Dutch archaeologists have excavated a Roman barge dating from around AD 100 in the Dutch town of Woerden (in South Holland province, north of Gouda), a strategic settlement on the banks of the Rhine and the site of the Roman military settlement of Castellum Laurium. The flat-bottomed barge was propelled by a team of twelve rowers and was probably used to transport building stone from the nearest source, the Eiffel region of Germany. The barge is exactly 100 Roman feet long (about 30 metres). Thirty similar vessels have been discovered in north-west Europe, dating from the time when the Romans were improving their fortifications along the northern borders of their empire. It has been argued that such bulky boats only travelled one way: that barges were broken up on reaching their port destination for use as building material. Wouter Vos, the Director of the Woerden excavation, believes now that the oars would have allowed the crew to navigate strong currents back upstream�.

Government considers scheme to take art in lieu of tax

The Goodison Review, commissioned by the Treasury to look into tax and funding arrangements and the way that museums and galleries acquire works of art, has yet to report, but an article in The Independent on 25 October gave some clues about the Government�s thinking on this issue. The �Acceptance in Lieu� scheme, which allows owners to settle tax bills by donating important works of art, only applies to inheritance tax at present. In future, according to the article, the scheme could be extended to cover all forms of tax, including capital gains tax and income tax. Apparently drafts of a Treasury report recommending the extension of the scheme have already been circulating amongst tax and art experts, and the reception from both has been positive. If such a scheme does go ahead, it will make a very important contribution towards securing cultural and historical treasures for British collections that could otherwise be sold on the international market.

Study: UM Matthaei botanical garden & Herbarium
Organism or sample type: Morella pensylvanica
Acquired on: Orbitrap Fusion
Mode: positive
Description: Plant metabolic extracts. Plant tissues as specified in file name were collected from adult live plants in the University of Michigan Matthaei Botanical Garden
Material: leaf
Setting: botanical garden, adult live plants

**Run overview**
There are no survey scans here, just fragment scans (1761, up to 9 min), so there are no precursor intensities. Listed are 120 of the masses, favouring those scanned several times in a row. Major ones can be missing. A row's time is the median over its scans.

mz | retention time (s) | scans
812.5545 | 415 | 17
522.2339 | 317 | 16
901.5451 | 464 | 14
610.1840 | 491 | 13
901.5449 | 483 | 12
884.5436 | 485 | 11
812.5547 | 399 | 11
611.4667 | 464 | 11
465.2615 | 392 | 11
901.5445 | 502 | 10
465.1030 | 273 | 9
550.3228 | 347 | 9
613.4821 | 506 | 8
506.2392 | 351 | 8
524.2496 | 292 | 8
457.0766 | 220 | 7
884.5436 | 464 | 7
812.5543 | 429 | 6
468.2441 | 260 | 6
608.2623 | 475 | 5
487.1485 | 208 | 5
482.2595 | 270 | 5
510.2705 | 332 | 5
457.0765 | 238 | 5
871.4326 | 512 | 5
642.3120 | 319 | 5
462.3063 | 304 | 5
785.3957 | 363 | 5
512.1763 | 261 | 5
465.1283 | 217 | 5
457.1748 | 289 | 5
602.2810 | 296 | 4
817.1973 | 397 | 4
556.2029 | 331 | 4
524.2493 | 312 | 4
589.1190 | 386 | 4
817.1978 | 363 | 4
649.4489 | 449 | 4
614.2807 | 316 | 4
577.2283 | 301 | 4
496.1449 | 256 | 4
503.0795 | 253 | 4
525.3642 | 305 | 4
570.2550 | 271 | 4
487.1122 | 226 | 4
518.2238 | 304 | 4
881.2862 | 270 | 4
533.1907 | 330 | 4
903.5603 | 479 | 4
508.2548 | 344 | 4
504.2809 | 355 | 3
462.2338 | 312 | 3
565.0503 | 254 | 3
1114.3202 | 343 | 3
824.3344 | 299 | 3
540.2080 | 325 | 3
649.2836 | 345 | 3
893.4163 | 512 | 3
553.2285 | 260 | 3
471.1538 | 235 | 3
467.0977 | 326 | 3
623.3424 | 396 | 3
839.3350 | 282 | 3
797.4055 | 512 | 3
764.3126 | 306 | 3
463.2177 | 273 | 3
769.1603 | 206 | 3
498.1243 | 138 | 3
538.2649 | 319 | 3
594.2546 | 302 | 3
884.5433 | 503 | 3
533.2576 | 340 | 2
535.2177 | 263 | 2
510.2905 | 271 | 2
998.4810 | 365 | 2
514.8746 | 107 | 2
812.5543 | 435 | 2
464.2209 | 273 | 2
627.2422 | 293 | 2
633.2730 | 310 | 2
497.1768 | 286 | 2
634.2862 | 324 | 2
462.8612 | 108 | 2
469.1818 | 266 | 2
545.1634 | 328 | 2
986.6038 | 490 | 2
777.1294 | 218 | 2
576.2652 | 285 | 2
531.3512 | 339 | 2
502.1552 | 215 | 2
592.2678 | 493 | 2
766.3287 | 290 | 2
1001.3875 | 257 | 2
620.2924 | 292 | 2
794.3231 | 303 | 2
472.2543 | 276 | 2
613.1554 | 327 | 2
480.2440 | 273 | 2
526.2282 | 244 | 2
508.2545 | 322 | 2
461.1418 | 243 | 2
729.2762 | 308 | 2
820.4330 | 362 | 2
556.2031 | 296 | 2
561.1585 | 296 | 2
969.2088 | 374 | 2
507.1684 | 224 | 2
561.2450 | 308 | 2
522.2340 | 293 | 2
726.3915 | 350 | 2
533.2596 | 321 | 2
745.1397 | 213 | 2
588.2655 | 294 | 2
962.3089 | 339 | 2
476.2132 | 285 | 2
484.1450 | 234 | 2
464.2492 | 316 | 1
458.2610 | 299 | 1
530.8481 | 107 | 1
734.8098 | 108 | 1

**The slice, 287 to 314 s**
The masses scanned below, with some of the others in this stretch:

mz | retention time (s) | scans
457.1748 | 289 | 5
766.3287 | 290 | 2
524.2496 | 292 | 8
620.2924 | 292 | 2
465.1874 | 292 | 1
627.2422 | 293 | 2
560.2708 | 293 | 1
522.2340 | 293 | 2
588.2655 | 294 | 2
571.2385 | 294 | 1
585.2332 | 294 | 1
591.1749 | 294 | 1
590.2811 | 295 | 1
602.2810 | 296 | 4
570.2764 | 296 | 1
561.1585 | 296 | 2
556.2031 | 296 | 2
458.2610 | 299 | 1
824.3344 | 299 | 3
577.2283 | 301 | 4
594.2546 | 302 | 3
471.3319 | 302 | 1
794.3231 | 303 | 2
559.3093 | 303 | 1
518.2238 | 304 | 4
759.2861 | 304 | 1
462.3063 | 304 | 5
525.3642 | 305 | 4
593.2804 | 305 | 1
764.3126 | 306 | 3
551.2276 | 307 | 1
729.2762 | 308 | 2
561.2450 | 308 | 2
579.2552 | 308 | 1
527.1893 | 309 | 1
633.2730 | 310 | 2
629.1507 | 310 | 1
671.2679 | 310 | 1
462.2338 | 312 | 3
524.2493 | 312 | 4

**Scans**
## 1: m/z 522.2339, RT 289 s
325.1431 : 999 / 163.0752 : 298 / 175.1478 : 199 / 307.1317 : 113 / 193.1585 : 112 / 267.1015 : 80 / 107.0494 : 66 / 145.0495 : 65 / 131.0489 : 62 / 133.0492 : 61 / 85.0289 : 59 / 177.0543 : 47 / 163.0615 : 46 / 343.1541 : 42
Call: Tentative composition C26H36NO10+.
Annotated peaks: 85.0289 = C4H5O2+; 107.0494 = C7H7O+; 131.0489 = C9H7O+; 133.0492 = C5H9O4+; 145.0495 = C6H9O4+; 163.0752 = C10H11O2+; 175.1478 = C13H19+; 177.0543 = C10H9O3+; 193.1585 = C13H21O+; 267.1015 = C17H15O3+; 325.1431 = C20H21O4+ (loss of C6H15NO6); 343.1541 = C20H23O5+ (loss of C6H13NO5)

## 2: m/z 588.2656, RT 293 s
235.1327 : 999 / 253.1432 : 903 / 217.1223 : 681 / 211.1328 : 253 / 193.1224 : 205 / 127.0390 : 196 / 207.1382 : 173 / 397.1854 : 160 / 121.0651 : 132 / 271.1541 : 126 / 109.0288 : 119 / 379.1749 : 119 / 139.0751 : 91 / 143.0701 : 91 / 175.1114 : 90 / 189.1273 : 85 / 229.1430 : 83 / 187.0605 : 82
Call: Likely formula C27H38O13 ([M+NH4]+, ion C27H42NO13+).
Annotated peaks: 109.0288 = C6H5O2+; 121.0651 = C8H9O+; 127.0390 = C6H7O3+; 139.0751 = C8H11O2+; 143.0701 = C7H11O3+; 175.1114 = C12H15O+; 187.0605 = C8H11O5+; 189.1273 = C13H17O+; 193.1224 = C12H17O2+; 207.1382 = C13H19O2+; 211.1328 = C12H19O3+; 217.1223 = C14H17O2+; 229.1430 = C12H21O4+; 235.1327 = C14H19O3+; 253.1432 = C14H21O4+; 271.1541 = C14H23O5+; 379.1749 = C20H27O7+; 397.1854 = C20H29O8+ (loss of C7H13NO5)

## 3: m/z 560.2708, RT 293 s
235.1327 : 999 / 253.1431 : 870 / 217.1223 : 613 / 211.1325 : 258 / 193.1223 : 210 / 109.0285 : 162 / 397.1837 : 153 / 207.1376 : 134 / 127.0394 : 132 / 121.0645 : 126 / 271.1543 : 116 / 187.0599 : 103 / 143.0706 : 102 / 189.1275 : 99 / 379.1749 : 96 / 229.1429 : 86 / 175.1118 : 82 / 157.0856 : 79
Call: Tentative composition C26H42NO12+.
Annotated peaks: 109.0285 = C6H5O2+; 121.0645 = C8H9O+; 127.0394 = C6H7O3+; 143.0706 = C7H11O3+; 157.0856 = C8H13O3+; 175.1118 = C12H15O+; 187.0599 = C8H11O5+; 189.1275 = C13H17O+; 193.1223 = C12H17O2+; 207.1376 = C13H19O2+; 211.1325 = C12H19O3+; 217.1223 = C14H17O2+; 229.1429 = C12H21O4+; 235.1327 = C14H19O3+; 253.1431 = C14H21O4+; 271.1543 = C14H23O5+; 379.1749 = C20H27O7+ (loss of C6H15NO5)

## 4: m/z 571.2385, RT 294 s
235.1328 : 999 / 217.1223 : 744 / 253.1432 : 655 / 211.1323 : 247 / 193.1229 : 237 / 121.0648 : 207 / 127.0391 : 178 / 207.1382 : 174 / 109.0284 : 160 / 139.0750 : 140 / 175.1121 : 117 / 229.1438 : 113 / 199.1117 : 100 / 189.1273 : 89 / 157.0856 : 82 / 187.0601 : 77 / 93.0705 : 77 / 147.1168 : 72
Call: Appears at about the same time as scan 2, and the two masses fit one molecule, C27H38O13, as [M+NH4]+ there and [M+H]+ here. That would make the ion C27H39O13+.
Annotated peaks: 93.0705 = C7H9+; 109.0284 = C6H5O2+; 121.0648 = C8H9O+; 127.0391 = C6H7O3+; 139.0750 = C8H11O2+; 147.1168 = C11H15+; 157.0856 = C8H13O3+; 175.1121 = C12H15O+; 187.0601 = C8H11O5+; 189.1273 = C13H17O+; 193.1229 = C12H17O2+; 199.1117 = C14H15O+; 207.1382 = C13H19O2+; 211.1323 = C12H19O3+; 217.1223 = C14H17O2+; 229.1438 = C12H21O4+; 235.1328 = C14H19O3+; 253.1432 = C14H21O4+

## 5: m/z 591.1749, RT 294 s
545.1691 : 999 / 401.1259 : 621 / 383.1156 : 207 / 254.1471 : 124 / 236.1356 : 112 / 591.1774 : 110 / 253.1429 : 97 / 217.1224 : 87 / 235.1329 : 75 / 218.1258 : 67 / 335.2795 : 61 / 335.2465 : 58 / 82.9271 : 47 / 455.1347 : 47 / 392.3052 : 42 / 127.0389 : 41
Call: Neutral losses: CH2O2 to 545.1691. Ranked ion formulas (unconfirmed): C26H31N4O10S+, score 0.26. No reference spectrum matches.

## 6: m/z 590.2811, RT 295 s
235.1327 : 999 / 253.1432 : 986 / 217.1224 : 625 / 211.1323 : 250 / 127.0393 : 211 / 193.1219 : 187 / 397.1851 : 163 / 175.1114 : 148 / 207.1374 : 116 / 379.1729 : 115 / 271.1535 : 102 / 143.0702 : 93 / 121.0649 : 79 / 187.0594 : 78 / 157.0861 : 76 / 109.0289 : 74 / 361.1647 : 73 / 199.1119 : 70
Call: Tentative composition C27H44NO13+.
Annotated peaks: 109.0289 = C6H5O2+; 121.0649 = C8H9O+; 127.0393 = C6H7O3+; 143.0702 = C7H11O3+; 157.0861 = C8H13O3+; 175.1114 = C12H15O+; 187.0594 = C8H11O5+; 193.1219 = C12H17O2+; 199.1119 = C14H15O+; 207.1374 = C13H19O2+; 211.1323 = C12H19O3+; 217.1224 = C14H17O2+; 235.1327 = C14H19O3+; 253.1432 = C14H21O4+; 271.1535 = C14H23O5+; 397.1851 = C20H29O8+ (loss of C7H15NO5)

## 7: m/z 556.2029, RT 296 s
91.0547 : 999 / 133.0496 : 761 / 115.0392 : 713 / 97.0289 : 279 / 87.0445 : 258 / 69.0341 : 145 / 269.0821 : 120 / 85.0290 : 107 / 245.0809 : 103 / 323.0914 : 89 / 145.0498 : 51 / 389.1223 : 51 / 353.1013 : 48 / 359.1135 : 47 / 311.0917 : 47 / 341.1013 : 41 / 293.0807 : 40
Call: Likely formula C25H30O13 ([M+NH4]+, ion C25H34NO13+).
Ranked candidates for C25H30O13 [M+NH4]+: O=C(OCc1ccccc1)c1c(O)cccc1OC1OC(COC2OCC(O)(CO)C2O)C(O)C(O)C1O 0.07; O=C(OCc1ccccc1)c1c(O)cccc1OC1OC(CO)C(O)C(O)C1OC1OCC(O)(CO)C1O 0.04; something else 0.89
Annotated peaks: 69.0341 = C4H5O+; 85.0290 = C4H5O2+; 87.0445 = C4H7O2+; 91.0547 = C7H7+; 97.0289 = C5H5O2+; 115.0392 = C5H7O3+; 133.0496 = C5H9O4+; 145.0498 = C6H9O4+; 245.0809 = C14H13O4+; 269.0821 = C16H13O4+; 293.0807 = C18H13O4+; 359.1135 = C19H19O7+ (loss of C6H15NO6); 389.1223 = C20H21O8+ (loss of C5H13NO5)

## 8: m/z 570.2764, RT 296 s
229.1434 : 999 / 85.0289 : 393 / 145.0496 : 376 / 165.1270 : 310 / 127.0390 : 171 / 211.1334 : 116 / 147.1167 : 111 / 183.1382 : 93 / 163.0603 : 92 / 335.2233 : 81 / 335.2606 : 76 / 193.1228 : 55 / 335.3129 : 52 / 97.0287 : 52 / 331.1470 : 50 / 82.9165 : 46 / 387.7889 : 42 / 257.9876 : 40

Cambridgeshire County Council, County Archaeologist
Salary �31,941 to �37,254, closing date 7 November 2003

An inspirational leader and first-rate communicator is required with senior management experience and a thorough understanding of current issues in archaeology, local authority financing and strategic planning. For details visit the website or email: quoting job reference SW1744.